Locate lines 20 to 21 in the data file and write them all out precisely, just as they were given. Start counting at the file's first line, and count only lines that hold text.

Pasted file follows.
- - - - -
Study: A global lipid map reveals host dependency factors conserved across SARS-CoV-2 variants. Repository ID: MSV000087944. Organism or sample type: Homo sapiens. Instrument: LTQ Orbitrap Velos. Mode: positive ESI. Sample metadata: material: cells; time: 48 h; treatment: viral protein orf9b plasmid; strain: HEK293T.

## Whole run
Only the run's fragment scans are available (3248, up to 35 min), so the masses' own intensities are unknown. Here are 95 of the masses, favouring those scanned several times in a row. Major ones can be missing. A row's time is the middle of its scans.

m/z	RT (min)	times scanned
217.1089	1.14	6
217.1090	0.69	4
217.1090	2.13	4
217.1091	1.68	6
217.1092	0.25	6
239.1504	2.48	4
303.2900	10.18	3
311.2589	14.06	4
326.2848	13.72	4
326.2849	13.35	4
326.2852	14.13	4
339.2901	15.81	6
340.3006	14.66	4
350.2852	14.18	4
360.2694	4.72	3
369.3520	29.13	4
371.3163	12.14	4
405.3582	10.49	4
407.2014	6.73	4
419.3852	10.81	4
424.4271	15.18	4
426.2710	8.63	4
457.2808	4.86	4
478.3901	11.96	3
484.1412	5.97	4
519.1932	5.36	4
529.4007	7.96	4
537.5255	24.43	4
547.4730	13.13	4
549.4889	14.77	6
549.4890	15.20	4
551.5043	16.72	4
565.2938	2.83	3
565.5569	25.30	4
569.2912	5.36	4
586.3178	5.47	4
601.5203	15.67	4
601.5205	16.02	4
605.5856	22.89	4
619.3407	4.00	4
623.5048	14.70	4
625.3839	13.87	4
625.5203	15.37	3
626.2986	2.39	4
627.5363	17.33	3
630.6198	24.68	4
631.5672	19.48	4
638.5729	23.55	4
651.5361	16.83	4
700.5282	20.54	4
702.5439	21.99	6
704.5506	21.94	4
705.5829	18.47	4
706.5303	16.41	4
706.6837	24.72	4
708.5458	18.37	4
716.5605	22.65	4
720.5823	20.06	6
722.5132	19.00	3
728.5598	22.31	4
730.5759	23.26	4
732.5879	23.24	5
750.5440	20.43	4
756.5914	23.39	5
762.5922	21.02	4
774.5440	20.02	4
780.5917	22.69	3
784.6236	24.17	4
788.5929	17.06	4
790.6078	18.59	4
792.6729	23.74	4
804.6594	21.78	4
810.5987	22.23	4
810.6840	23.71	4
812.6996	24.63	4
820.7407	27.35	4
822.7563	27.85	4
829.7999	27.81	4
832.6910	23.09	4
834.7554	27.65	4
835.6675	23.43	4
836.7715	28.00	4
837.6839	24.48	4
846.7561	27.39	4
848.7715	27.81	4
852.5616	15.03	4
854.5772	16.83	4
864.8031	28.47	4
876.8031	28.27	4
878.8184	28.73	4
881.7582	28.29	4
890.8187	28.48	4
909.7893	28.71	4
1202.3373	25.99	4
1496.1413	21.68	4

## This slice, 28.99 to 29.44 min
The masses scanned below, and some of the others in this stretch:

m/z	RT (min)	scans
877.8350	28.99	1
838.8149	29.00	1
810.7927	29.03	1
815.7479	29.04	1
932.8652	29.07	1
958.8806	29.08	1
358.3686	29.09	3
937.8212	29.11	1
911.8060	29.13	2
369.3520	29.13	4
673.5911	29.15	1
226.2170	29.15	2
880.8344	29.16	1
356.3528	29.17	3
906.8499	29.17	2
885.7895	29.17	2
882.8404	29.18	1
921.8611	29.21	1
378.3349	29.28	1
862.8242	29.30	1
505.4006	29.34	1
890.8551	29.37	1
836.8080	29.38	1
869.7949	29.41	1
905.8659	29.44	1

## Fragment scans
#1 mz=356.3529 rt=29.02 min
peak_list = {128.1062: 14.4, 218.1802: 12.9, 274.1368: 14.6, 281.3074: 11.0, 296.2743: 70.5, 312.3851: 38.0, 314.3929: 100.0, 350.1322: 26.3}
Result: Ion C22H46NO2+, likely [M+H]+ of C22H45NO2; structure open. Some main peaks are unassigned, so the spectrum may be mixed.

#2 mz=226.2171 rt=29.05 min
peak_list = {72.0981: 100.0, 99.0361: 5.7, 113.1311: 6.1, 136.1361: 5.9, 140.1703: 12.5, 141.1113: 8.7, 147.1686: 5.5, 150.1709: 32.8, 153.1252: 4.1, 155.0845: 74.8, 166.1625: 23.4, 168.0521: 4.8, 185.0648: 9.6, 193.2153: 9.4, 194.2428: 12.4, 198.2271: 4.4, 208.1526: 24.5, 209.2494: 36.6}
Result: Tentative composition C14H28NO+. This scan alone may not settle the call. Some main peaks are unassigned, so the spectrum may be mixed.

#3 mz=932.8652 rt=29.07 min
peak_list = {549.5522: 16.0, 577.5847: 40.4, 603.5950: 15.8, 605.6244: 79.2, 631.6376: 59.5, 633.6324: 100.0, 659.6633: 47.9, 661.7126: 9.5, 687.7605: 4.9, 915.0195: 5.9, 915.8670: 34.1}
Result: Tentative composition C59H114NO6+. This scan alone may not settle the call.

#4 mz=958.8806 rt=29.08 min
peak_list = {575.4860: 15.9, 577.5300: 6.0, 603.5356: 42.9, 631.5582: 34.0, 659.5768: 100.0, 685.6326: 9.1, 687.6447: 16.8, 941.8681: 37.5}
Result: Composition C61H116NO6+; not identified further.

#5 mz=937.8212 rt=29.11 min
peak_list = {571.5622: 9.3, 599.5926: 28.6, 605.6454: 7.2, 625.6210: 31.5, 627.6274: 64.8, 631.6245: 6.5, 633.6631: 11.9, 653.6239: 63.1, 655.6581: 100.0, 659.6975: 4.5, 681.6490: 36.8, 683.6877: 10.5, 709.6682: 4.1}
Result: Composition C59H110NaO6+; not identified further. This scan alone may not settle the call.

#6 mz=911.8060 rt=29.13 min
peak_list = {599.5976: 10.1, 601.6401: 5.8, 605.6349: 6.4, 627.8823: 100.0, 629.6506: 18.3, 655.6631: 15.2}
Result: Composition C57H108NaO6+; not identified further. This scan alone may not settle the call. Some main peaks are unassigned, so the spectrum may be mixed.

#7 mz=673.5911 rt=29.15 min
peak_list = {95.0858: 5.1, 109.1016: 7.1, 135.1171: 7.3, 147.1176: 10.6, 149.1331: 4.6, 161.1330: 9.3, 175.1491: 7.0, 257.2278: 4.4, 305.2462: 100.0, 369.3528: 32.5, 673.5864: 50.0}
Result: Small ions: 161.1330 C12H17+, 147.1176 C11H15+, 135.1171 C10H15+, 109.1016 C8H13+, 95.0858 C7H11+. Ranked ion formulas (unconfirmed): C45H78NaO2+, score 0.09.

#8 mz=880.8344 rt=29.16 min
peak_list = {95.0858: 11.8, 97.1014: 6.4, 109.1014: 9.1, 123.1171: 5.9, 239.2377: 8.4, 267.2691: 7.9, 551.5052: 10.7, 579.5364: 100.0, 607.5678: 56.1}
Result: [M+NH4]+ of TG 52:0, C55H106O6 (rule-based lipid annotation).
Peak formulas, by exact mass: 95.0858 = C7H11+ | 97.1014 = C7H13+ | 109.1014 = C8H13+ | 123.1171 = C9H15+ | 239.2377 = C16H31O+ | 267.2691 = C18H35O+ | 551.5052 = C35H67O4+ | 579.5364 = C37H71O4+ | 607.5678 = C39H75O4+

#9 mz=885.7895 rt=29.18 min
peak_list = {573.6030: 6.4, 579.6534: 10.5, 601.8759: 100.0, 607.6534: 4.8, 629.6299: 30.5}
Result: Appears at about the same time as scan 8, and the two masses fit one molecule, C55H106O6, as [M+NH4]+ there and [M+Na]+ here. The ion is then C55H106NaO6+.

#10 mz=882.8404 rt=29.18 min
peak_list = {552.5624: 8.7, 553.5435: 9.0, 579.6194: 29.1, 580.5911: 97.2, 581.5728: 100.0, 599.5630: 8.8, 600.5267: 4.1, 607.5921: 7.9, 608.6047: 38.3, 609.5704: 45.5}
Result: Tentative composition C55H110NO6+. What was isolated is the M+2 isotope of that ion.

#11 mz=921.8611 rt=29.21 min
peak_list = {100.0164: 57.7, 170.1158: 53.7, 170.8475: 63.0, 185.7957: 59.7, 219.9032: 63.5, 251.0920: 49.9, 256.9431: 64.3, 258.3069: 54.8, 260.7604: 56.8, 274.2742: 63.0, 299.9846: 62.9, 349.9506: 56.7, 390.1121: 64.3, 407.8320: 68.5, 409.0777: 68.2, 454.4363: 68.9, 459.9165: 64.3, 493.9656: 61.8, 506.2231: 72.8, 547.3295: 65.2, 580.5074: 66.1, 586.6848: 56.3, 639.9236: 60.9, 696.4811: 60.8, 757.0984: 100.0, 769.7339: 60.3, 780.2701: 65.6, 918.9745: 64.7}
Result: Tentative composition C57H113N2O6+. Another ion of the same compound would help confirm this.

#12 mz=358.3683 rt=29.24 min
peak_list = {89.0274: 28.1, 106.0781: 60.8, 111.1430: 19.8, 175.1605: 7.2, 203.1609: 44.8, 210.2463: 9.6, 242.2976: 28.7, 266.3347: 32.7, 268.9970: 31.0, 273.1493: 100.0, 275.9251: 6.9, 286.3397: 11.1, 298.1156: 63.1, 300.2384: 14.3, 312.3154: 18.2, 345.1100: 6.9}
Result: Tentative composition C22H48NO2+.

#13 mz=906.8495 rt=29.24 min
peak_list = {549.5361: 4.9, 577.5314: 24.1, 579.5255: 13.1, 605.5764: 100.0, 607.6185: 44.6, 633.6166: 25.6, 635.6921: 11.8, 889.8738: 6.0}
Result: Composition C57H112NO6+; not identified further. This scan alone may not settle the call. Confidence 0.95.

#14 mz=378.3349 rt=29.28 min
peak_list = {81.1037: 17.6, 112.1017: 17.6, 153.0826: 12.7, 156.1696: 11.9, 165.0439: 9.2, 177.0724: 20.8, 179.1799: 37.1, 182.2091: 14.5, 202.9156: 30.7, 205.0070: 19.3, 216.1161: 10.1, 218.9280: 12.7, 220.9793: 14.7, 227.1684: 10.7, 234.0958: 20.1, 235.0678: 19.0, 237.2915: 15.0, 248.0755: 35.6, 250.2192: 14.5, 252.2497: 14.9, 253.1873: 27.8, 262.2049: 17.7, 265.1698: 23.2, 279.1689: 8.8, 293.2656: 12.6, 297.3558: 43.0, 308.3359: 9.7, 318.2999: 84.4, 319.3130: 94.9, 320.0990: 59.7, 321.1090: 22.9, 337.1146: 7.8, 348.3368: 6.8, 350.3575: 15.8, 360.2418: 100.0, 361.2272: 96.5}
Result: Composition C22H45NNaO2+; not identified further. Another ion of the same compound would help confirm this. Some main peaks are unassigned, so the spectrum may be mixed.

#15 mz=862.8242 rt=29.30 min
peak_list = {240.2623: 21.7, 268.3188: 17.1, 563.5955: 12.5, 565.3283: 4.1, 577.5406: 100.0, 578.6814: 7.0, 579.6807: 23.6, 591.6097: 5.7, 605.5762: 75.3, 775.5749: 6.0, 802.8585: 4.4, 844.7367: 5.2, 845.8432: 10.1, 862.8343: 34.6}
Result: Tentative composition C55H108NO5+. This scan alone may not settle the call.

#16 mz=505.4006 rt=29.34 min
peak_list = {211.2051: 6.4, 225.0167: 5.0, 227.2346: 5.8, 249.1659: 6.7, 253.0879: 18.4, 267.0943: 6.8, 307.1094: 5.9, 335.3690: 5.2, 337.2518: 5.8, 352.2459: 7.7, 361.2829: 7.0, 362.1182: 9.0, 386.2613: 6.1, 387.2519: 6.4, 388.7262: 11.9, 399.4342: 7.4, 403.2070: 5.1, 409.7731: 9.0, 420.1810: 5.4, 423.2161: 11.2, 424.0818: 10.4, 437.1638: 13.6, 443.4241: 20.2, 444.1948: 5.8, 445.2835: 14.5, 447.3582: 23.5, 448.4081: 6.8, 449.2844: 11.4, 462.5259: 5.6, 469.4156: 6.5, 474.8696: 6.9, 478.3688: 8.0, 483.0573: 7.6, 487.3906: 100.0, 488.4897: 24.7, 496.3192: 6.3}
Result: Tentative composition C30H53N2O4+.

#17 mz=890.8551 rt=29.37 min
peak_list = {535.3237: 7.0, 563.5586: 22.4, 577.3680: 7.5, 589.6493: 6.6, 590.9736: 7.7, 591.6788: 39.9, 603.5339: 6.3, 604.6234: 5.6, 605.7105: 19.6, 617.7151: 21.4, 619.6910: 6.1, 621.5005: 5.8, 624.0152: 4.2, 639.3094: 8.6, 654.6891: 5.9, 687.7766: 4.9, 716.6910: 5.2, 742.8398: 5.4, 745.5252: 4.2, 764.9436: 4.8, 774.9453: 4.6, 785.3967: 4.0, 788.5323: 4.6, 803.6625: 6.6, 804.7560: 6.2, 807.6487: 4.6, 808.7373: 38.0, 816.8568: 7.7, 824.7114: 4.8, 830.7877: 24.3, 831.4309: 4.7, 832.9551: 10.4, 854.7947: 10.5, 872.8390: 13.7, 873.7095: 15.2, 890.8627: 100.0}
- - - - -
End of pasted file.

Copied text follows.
369.3520	29.13	4
371.3163	12.14	4